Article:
Antibiotics are Harmful to Honeybees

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Antibiotics

Antibiotics are commonly used in beekeeping to prevent bacterial infections, but these drugs also come with side-effects that are not fully understood in many species. This group aims to study the effects of antibiotic treatment on the composition of gut bacteria in honeybees and effects on the bees’ overall health.

 

Antibiotics are commonly used to keep animals healthy by preventing bacterial infections and inhibiting the spread of unwanted germs. They are used as medicine for humans, but are also commonly administered to livestock and are even used in beekeeping. However, along with killing off the unwanted bacteria, they can disrupt “good” bacteria that play an important role maintaining health. Also, use of antibiotics is linked to antibiotic resistance and the presence of more resistant pathogens.

The gut, or intestines, is the home for many different strains of healthy bacteria that help us digest foods and defend against bad bacteria. The effects of antibiotics on the composition of bacteria in the human gut are currently being studied, but there is much less interest in this field for other species. In a study published in PLoS Biology, the authors examine the effects of antibiotics on the gut bacteria of honeybees and overall health of honeybees.

By feeding honeybees with normal syrup and other bees with syrup containing antibiotics for 5 days, the authors could analyze the effect of the antibiotics. First, the scientists noticed that the antibiotic changed the composition of the different types of bacteria in the guts of the bees, and overall lowered the total number of healthy bacteria. This effect lasted for up to the 7 days of observation. A more diversified composition of gut bacteria is known to beneficial and bees that were treated with antibiotics were seen to have less diverse gut bacteria. In addition, bees that were fed antibiotics survived for a shorter time than normal bees. The bees that were fed antibiotics died even earlier when they were fed opportunistic pathogens, germs that are normally harmless in the host but can cause disease when the host has decreased resistance.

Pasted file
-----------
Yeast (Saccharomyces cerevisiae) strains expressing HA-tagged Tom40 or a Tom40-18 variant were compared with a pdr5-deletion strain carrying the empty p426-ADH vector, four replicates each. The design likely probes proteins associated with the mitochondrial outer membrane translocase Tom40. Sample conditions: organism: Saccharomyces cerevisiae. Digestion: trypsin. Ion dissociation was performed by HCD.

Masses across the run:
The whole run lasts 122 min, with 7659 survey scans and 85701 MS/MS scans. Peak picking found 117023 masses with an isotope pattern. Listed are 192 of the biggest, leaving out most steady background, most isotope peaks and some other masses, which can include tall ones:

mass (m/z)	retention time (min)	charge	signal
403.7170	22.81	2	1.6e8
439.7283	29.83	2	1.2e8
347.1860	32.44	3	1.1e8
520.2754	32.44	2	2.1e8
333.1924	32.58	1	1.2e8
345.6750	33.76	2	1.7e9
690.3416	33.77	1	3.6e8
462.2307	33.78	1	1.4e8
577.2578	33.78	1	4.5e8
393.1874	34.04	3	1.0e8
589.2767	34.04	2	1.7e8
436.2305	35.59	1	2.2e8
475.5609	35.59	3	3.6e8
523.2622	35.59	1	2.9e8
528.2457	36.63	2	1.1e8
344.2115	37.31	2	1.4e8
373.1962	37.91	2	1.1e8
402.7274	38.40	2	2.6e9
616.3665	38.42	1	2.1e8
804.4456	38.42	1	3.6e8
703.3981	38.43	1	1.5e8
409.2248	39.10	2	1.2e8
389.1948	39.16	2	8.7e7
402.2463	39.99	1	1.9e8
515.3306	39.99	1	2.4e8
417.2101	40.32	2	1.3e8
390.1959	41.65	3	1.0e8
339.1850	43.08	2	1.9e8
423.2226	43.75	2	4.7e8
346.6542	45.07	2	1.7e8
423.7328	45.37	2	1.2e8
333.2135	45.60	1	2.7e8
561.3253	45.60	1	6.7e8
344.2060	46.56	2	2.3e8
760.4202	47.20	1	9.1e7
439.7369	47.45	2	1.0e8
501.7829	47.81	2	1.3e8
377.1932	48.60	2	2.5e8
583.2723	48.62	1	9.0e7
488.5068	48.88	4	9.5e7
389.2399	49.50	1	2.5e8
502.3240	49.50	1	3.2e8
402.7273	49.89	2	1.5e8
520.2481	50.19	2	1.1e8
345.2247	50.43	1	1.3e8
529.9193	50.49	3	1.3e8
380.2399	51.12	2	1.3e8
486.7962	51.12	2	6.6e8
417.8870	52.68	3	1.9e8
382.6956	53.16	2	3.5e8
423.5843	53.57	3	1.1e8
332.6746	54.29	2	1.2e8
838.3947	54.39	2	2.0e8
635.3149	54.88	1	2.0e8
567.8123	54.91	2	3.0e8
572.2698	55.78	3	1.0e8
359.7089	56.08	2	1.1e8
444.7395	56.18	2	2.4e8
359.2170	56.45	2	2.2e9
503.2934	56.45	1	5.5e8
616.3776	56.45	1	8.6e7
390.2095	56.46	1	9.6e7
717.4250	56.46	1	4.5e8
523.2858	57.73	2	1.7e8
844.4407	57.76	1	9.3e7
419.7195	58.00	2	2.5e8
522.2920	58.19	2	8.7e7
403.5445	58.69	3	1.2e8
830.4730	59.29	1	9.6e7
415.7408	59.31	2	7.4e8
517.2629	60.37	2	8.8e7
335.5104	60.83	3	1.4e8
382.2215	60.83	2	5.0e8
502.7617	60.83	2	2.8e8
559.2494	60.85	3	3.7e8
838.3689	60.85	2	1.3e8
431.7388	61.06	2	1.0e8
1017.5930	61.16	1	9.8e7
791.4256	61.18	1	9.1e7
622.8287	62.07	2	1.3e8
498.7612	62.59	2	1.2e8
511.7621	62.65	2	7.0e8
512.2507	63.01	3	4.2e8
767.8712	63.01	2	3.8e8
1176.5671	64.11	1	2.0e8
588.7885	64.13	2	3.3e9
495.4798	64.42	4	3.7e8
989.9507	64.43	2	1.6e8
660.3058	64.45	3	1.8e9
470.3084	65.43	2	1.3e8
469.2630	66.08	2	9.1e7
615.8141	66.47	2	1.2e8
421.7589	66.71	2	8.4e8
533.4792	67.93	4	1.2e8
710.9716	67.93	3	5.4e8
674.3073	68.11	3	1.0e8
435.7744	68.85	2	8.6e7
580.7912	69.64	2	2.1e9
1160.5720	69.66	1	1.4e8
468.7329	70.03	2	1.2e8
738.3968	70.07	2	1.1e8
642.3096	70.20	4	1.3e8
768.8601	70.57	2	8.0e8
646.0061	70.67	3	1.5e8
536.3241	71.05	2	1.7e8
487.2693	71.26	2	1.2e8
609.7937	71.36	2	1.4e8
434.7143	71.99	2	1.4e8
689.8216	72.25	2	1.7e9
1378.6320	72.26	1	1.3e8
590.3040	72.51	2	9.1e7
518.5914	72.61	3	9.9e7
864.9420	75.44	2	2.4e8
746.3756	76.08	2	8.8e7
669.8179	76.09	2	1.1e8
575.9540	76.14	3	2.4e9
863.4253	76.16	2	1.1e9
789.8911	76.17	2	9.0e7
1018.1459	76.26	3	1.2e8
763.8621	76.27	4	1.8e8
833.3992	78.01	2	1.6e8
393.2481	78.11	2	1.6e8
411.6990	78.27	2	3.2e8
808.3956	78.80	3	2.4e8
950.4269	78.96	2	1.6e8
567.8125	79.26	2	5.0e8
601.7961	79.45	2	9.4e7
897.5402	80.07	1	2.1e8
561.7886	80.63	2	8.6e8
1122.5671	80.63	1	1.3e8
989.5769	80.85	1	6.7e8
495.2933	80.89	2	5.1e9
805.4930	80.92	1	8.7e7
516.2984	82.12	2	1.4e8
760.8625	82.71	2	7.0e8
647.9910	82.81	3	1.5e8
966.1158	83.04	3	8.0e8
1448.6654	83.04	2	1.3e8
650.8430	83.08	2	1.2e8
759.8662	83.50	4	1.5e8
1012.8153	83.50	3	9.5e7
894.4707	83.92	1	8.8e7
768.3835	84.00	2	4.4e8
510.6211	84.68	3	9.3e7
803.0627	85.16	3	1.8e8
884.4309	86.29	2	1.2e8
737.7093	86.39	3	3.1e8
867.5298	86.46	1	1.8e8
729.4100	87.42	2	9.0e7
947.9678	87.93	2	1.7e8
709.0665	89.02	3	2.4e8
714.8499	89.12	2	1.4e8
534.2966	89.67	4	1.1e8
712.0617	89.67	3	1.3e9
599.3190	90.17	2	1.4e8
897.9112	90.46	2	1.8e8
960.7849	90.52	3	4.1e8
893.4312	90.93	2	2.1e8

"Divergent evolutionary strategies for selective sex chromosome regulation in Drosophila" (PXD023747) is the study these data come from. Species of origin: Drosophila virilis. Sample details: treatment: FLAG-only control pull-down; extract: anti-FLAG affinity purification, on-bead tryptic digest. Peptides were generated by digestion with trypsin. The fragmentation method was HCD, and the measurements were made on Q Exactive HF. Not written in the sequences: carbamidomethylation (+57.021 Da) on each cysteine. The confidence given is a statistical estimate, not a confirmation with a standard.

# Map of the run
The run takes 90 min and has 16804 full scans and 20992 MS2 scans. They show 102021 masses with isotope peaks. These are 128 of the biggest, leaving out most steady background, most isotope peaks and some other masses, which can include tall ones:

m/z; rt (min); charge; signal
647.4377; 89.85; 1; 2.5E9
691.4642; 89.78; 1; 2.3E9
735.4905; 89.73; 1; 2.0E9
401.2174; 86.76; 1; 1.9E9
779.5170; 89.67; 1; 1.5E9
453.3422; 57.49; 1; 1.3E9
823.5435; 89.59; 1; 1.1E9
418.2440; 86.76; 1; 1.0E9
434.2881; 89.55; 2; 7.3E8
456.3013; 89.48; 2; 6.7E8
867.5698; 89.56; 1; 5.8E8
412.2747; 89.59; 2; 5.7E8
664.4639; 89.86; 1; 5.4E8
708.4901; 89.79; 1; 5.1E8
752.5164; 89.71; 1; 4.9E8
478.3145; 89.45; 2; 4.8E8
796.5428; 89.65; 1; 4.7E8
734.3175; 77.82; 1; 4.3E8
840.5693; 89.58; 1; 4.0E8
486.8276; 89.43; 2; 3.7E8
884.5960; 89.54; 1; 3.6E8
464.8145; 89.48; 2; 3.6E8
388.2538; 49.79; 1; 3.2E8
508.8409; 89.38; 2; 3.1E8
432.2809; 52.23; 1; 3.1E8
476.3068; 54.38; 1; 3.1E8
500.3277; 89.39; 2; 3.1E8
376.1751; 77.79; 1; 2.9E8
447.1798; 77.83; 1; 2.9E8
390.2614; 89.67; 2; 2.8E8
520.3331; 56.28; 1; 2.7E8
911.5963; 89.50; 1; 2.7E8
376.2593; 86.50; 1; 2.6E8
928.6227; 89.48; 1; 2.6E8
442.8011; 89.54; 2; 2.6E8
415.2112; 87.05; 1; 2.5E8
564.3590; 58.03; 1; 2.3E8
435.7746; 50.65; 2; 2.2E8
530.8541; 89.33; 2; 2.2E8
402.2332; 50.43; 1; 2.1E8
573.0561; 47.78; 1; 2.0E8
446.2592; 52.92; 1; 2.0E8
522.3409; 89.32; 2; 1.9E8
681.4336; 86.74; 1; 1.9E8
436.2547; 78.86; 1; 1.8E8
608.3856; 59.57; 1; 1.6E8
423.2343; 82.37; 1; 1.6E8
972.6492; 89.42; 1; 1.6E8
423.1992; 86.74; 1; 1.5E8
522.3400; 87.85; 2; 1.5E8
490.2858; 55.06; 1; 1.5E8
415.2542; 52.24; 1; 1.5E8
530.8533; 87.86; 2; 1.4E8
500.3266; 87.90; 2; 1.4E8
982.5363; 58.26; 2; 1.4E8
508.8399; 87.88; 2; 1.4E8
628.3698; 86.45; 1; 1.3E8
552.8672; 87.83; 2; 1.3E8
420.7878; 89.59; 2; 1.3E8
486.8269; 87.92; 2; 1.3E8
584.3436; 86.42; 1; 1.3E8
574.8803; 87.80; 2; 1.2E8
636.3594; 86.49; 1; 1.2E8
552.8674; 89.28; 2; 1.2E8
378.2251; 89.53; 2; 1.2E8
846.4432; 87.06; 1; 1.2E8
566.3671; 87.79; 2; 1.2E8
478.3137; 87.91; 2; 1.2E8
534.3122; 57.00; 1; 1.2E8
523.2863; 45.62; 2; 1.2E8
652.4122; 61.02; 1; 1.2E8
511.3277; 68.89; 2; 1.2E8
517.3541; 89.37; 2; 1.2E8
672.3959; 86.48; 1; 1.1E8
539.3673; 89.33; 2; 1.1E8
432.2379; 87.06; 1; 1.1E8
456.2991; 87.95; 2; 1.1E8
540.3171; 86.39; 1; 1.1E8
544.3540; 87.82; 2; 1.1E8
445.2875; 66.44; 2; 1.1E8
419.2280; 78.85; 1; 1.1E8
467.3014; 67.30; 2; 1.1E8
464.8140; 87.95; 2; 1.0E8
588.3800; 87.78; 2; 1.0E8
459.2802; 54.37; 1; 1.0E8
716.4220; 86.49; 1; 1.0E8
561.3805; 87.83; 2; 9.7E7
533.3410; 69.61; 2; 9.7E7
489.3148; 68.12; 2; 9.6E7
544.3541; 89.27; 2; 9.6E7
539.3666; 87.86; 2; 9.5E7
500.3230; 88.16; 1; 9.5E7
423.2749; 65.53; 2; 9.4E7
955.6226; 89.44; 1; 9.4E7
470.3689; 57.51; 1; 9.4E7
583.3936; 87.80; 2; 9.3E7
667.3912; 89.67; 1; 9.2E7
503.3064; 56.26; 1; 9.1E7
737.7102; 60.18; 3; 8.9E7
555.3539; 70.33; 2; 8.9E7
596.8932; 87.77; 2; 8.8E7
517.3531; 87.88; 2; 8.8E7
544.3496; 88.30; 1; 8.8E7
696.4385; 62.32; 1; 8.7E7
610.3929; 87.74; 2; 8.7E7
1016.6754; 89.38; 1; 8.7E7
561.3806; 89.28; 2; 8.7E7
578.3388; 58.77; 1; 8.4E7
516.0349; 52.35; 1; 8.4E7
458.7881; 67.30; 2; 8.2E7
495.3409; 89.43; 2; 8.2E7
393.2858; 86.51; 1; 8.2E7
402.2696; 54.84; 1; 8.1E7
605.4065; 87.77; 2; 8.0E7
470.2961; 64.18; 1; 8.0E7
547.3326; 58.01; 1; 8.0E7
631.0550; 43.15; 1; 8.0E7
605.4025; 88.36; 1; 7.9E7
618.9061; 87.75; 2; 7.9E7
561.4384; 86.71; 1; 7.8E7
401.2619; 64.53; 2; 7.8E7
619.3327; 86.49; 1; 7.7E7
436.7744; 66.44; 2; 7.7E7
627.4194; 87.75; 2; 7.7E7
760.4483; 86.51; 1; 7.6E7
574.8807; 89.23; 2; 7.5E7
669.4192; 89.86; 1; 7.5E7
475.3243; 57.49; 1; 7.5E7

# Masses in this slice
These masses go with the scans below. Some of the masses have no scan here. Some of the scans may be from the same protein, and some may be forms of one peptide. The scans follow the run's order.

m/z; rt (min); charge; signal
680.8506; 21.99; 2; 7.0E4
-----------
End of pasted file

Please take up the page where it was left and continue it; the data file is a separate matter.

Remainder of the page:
The experiments from this study demonstrate that a commonly used antibiotic in beekeeping can greatly change the composition of bee gut bacteria and also decrease their survival. This study serves as a reminder that we should continue pursuing research related to not just human health but also the health of other species. Our impacts on the environment are often overlooked and we continue to directly, and indirectly, impact many different ecosystems. By continuing to conduct research on the ways we impact the health of different animals, we will be able to better understand our burden and influence on our surrounding environment.

 

Written By: Branson Chen, BHSc